Russian spy ship tracked off UK coast with fears Putin may cut World Wide Web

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    A Russian "research" ship, thought to potentially be a spy ship, is being tracked off the coast of the UK amid fears of an attack on infrastructure vital to the World Wide Web.

    The Royal Navy is keeping tabs on the vessel after it unexpectedly changed direction and prompted fears that it may be there as part of a plot to launch an attack on undersea cables.

    The Russian government-owned ship, named the Akademik Boris Petrov, left its home port in Kaliningrad on Monday (October 17) and was set to sail through the English Channel and onwards to the site of a scientific expedition in the South Atlantic, the Sun reported.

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    However today (October 21) it was reported that the ship had changed course and is now expected to sail past Scottish islands in the coming days after it slowed drastically while passing Norwegian oil fields in the North Sea.

    According to navigation data, the ship is also positioned to pass through waters off the Faslane naval base – home to the UK's nuclear deterrent, the Trident submarines.

    It will then pass over the northwest of Ireland, where critical infrastructure for a series of transatlantic cables are located.

    According to The Week, the fibre-optic cables running between the States and Europe are the "backbone" of the World Wide Web we have grown accustomed to using every day – at least 95% of global communications travel through the cables while the rest travels through satellite.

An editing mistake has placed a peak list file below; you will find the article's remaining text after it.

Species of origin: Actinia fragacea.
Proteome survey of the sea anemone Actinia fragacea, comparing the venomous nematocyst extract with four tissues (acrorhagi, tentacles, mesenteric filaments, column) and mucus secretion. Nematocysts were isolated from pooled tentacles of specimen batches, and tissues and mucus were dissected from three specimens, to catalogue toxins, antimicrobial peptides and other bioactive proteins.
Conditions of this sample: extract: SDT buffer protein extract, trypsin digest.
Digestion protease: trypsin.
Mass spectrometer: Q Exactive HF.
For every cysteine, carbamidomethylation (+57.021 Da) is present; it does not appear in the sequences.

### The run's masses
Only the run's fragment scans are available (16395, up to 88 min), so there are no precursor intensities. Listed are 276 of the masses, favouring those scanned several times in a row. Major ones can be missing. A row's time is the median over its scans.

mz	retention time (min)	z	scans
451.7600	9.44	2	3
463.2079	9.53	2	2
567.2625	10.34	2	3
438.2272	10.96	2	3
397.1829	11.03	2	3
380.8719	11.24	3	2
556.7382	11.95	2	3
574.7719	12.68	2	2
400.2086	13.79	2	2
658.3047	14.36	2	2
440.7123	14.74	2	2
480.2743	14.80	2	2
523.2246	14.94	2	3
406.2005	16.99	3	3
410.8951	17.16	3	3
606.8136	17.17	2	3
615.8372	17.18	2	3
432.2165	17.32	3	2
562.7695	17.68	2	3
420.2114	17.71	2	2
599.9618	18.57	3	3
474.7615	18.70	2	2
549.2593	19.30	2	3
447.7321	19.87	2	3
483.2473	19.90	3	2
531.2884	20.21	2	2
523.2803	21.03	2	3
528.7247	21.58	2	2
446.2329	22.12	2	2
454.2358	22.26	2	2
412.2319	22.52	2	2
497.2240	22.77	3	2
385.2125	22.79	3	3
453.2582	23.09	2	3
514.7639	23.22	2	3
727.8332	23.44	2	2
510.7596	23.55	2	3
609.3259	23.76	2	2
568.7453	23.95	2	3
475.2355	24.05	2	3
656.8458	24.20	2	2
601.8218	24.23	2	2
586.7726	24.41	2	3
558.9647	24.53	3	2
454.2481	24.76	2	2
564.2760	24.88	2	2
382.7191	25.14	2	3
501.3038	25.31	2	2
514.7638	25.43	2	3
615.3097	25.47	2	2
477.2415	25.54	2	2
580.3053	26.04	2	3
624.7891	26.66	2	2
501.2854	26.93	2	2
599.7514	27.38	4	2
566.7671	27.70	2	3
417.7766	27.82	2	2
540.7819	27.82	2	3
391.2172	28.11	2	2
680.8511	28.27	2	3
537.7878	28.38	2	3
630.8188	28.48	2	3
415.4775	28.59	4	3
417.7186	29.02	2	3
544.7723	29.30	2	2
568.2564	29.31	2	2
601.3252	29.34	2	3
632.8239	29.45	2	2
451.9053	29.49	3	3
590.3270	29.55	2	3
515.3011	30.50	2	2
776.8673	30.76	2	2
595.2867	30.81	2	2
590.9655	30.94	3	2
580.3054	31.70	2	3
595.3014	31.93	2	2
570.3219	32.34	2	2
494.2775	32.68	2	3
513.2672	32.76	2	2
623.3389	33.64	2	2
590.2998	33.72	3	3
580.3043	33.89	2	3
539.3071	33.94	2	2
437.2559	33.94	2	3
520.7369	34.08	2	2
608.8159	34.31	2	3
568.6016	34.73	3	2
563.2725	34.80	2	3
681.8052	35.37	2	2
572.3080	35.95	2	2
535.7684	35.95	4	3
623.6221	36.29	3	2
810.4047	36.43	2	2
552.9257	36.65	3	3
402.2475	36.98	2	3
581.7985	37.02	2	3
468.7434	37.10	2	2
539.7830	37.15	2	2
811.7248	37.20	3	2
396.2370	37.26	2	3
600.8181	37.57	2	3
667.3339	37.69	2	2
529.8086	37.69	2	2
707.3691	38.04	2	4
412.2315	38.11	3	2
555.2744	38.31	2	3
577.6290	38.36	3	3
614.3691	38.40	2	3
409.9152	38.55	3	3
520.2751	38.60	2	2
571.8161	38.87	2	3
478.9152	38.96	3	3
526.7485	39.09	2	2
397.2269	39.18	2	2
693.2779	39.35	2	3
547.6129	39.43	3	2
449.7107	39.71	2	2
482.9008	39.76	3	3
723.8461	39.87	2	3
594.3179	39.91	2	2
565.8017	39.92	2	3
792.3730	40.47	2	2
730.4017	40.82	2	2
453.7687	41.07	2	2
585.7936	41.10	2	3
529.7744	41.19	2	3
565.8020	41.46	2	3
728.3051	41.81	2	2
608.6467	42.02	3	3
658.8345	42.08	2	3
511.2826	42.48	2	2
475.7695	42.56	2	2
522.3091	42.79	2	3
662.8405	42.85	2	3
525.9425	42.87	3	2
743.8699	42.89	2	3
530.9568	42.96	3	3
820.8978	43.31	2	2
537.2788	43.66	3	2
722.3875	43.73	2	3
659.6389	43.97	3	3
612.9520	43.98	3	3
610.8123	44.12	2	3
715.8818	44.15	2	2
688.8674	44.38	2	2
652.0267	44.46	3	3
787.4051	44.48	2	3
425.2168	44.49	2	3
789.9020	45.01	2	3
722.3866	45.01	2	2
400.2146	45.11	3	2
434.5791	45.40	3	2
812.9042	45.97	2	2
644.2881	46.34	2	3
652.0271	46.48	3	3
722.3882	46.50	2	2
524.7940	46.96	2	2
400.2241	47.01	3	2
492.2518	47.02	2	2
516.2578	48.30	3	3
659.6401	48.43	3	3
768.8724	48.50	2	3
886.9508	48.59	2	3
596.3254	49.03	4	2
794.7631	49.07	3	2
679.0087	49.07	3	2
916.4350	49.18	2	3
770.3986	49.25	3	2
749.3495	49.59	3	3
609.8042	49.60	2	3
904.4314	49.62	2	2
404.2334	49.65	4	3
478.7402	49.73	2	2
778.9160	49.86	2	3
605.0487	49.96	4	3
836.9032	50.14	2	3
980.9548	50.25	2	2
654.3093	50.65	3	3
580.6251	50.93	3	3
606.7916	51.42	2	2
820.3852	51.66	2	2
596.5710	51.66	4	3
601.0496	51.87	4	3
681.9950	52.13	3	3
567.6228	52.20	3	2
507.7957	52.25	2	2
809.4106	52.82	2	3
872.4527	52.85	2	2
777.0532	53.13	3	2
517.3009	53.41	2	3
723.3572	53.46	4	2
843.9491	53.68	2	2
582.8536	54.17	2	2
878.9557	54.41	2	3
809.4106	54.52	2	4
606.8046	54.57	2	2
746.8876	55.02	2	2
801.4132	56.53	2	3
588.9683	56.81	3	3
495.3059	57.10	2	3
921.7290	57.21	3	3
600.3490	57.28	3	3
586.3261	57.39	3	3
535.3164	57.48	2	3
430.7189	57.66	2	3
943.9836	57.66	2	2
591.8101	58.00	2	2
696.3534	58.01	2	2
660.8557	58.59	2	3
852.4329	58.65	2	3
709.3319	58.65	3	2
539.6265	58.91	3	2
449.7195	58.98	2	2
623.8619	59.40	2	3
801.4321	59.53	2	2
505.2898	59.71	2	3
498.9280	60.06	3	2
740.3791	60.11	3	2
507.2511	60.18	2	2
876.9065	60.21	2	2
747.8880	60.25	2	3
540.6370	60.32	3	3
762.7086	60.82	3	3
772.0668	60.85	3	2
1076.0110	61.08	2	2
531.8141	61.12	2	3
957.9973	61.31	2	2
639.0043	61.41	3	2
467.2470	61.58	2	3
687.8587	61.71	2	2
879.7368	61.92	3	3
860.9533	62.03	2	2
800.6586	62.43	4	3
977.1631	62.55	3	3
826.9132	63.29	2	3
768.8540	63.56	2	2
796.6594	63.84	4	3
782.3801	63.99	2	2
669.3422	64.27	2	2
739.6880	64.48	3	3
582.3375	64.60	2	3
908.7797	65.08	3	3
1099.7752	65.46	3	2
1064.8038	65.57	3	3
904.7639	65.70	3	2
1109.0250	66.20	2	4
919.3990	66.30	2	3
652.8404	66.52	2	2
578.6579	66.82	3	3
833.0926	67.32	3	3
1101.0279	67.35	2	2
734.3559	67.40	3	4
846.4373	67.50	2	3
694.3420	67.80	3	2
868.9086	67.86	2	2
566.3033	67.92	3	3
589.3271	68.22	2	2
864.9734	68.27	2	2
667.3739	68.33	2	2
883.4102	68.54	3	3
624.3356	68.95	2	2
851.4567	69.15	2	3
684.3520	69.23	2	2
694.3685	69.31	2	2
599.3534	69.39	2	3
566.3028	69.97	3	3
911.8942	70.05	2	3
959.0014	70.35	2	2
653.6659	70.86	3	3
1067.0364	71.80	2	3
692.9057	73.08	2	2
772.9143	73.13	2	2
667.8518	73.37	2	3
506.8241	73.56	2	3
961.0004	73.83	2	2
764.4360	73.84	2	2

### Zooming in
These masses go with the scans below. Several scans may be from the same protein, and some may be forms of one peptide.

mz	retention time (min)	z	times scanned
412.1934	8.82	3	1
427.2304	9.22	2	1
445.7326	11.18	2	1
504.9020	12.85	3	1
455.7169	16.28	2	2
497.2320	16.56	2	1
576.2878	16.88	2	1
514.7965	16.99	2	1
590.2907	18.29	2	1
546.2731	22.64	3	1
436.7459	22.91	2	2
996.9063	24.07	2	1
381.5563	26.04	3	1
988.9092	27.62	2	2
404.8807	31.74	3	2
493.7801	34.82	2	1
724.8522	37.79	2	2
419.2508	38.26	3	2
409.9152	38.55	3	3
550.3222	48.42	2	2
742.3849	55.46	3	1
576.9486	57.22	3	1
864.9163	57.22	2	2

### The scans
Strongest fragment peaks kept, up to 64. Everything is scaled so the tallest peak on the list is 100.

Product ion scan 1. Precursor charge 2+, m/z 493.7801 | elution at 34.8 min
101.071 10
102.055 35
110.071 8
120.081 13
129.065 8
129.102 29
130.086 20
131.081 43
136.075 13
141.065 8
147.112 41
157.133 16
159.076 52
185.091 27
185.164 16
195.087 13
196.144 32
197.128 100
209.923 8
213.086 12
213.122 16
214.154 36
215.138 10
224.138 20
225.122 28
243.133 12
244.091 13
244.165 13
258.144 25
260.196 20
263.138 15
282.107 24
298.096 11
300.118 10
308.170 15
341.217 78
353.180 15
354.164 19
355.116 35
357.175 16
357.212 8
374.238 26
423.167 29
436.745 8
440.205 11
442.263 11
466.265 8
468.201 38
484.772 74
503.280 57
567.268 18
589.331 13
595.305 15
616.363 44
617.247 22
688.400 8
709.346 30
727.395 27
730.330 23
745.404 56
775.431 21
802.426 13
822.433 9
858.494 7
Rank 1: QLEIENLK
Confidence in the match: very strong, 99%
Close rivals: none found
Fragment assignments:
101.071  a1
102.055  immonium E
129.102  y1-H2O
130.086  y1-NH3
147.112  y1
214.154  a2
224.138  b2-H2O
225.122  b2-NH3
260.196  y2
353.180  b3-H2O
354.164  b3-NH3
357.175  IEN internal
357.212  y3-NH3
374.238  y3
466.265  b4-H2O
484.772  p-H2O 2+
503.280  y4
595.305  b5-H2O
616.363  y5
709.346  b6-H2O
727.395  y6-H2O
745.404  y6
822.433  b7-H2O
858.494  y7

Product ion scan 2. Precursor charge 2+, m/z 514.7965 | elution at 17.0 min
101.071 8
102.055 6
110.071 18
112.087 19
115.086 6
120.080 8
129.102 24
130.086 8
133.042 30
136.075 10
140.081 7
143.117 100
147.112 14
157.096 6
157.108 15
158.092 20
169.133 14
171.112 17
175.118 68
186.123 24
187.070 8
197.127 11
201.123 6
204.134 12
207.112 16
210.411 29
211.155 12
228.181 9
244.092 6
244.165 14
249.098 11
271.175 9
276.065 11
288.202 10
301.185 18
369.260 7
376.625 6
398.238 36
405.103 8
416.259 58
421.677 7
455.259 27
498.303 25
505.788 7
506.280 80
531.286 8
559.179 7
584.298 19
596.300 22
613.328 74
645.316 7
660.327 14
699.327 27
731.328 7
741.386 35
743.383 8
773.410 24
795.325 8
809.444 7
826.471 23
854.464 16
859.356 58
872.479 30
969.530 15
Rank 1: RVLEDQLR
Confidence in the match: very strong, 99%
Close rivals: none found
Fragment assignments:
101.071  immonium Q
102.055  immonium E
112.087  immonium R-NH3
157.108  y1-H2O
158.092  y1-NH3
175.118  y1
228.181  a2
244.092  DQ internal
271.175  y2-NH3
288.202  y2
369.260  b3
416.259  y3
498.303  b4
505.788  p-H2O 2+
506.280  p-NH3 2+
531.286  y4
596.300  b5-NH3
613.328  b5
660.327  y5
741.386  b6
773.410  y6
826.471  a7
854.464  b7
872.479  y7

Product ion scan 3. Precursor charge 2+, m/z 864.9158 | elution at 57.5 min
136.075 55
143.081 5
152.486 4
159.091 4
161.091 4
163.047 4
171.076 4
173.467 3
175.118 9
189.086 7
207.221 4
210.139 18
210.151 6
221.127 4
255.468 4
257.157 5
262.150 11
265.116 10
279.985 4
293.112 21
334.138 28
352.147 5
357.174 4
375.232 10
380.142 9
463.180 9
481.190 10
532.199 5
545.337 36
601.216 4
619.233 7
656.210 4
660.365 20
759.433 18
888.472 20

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    This isn't the first time Russia has been embroiled in a suspected attack on vital undersea infrastructure.

    Just last month (September 26) it was discovered the Nordstream gas pipeline, in the Baltic Sea, had been blown up, cutting off Russian gas to the rest of Europe.

    While the Kremlin strongly denied any involvement in it, it is believed Russia was behind the attack.

    And there has since been speculation that the transatlantic fibre-optic cables would be the next target.

    Fianna Fail MEP, Billy Kelleher, told the Irish Sun at the time: "All communications between the US and Europe goes through a series of cables which run very close to the coast of Ireland. What do you think Russian warships were doing in that area earlier this year?

    "It’s likely they were doing a full-blown recce. And after they blew up the Nordstream pipeline we have to be aware that Putin is capable of anything."

    Vladimir Putin's escalation of the war in Ukraine – and his threats against the West – have reached worrying new heights in recent weeks.

    On September 21 the dictator announced his now infamous mobilisation of 300,000 Russian troops, civilians and even prisoners to the front lines of Ukraine, causing thousands of eligible conscripts to flee the country or to take other drastic measures, such as setting themselves on fire, to avoid being sent to fight.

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    In the same breath, Putin issued what seemed to be a thinly-veiled nuclear threat to the West, stating he would stop at nothing to maintain the "integrity" of his nation.

    He said: "If the territorial integrity of our country is threatened, we use all available means to protect our people. I'm not bluffing."

    Just this week (October 19) the Russian despot declared martial law in several Russian-occupied regions of Ukraine, meaning military control has been put in place there.

    This comes after the dictator's illegitimate ballot where he claimed to have polled Ukrainians in four annexed regions on whether they wanted to become part of Russia, with the overwhelming majority allegedly voting in favour.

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